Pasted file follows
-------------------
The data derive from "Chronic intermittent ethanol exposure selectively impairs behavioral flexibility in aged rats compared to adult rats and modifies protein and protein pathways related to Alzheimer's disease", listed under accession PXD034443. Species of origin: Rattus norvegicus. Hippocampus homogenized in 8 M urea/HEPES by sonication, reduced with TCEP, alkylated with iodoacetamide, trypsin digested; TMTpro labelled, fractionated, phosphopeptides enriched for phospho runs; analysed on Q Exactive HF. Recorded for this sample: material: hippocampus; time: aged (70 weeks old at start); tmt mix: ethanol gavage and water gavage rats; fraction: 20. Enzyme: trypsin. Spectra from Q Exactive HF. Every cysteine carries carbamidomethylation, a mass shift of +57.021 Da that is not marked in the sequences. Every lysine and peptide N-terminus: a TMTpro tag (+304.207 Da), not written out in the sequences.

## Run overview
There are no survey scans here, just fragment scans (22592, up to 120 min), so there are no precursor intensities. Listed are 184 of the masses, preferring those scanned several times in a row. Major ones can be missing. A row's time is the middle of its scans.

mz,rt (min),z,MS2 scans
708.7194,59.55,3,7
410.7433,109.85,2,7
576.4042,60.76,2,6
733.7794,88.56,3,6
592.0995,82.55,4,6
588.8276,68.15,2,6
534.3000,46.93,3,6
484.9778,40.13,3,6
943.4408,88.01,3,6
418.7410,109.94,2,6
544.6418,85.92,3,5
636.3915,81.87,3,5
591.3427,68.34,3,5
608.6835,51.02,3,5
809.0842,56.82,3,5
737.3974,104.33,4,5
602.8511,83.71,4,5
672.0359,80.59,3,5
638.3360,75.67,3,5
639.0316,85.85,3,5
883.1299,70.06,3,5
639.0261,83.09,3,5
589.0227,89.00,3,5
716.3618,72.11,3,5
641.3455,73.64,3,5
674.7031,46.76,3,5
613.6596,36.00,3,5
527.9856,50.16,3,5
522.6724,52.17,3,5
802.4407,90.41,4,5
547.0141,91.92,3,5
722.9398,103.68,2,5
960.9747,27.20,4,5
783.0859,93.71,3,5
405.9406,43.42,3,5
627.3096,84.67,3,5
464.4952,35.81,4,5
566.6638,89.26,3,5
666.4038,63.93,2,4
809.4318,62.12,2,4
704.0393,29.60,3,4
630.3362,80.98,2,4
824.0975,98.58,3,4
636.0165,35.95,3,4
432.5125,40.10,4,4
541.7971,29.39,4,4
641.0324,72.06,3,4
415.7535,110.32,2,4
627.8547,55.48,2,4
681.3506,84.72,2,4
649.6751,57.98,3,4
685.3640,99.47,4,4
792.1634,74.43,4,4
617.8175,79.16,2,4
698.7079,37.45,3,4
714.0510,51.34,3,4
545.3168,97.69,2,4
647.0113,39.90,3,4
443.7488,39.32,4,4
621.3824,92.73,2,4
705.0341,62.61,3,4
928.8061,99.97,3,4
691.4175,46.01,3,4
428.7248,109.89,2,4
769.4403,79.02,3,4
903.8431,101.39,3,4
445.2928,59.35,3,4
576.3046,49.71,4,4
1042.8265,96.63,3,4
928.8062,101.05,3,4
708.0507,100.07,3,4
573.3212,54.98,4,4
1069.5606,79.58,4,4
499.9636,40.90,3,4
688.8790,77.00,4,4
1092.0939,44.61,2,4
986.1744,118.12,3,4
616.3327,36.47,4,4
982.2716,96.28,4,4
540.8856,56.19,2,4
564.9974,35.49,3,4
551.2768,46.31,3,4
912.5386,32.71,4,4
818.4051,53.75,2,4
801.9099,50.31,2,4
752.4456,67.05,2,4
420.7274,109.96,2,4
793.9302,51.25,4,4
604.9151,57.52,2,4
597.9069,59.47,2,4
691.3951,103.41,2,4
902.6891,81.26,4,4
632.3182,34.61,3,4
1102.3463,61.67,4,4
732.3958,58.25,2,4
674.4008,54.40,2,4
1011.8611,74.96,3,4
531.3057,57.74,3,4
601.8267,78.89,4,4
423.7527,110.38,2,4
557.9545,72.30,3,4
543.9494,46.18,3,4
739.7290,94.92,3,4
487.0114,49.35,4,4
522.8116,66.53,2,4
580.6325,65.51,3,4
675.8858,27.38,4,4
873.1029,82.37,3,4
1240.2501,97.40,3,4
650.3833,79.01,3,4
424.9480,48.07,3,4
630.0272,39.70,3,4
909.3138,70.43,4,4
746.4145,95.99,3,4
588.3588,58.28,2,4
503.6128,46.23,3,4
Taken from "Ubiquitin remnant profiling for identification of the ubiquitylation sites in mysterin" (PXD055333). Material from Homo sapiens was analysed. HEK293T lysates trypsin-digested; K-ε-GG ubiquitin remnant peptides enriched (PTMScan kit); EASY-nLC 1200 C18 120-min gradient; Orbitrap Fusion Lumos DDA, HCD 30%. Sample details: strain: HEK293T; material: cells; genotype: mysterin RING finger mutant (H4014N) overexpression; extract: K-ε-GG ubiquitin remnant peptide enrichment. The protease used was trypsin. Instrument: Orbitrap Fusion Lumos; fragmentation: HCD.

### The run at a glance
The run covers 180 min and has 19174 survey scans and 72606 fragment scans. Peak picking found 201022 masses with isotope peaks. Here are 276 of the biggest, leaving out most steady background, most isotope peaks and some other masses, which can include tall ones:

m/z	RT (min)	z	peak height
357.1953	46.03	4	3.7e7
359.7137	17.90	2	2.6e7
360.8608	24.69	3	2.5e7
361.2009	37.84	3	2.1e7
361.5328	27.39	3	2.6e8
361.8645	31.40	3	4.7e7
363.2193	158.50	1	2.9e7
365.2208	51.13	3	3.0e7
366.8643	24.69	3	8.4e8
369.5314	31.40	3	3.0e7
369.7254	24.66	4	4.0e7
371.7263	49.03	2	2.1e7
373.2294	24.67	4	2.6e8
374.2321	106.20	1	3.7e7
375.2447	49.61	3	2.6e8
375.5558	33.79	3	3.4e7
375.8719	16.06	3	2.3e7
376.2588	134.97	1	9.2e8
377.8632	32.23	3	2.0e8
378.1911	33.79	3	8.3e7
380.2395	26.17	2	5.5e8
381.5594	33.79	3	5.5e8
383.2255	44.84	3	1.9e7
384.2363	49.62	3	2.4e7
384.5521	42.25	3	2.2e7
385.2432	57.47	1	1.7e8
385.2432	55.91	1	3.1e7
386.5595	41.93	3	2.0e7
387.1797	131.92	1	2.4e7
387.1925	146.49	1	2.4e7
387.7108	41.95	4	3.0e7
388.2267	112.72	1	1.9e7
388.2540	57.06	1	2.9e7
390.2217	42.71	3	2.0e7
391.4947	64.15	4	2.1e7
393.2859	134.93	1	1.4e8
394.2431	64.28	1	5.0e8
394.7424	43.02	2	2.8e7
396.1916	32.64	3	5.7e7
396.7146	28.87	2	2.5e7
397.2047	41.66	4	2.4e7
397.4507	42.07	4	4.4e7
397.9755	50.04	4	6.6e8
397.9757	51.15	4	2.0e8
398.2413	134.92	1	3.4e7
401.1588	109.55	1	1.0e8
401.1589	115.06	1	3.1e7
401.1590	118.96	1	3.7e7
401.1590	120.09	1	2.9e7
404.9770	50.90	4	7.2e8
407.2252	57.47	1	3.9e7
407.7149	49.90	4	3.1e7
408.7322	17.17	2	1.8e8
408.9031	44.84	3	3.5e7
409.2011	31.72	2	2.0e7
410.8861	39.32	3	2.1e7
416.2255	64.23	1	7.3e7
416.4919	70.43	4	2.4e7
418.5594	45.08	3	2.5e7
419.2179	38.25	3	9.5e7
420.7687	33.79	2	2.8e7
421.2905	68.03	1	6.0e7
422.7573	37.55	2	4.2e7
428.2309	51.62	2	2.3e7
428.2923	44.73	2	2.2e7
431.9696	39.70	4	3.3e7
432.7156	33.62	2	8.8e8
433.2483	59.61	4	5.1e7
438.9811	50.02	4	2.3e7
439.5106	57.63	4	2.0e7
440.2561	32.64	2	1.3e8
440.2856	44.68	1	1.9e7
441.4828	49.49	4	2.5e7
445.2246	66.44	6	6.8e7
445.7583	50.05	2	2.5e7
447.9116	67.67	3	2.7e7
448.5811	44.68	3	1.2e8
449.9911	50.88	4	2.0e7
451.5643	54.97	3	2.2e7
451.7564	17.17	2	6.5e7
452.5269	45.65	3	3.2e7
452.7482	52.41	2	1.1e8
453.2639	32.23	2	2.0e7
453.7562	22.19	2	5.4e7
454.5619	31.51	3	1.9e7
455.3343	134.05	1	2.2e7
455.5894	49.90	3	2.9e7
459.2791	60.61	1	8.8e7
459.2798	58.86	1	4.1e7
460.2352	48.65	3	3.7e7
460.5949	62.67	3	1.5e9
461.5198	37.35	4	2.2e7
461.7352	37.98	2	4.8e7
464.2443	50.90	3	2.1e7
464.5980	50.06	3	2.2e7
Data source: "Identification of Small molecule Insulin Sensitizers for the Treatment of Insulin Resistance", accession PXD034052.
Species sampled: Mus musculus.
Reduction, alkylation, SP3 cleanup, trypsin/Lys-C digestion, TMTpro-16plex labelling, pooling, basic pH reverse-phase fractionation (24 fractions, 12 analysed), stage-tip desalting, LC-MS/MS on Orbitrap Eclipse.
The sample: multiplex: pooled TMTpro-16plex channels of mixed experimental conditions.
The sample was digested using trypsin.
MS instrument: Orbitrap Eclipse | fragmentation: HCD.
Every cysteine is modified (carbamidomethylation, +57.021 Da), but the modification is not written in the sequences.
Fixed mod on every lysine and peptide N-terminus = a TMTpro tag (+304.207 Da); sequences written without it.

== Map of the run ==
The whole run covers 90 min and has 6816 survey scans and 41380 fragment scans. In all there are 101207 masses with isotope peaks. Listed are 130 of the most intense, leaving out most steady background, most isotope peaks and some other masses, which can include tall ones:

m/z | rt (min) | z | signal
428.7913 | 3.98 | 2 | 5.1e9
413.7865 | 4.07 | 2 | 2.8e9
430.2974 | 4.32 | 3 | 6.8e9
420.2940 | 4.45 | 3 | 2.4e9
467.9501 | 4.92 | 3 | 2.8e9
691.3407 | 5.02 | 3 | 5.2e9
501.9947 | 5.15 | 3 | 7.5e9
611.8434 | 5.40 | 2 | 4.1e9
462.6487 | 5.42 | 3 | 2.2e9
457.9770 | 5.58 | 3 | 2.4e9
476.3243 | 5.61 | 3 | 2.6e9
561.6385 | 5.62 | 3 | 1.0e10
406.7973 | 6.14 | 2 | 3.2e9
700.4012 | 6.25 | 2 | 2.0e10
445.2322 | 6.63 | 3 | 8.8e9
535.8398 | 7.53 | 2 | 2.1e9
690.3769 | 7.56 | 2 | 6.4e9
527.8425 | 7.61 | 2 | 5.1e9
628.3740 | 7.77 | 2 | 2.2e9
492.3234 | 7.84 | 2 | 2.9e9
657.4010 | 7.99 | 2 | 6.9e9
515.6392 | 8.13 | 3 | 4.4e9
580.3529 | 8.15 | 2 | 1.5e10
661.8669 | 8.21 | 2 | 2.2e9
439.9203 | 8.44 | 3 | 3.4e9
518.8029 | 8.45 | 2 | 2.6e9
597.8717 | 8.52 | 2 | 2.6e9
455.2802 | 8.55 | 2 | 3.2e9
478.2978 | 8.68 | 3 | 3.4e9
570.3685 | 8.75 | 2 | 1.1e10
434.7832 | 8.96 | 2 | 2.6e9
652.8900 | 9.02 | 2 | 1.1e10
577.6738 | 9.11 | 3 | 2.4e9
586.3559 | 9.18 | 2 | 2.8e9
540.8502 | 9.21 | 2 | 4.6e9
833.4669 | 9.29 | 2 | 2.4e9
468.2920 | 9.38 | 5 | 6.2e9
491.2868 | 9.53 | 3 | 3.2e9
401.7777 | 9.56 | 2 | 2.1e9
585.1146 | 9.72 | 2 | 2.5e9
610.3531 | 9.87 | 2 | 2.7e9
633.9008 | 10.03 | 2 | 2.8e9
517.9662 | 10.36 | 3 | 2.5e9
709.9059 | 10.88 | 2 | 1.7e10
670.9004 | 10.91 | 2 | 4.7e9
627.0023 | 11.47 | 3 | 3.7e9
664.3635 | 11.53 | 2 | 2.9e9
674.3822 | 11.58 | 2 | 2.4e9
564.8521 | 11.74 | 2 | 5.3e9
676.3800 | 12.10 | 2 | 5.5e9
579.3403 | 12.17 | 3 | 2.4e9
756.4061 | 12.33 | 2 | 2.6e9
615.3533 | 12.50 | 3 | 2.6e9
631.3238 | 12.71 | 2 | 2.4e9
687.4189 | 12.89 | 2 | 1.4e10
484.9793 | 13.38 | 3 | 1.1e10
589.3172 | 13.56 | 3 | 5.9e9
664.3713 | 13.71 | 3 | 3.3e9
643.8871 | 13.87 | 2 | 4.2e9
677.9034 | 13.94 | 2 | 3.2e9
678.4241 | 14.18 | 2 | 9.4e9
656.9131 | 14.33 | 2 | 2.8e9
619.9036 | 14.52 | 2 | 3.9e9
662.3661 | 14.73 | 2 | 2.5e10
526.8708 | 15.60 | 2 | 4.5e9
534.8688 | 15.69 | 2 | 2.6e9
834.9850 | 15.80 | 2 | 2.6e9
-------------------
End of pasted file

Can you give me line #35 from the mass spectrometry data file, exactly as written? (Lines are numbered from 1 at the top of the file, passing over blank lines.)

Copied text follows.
547.0141,91.92,3,5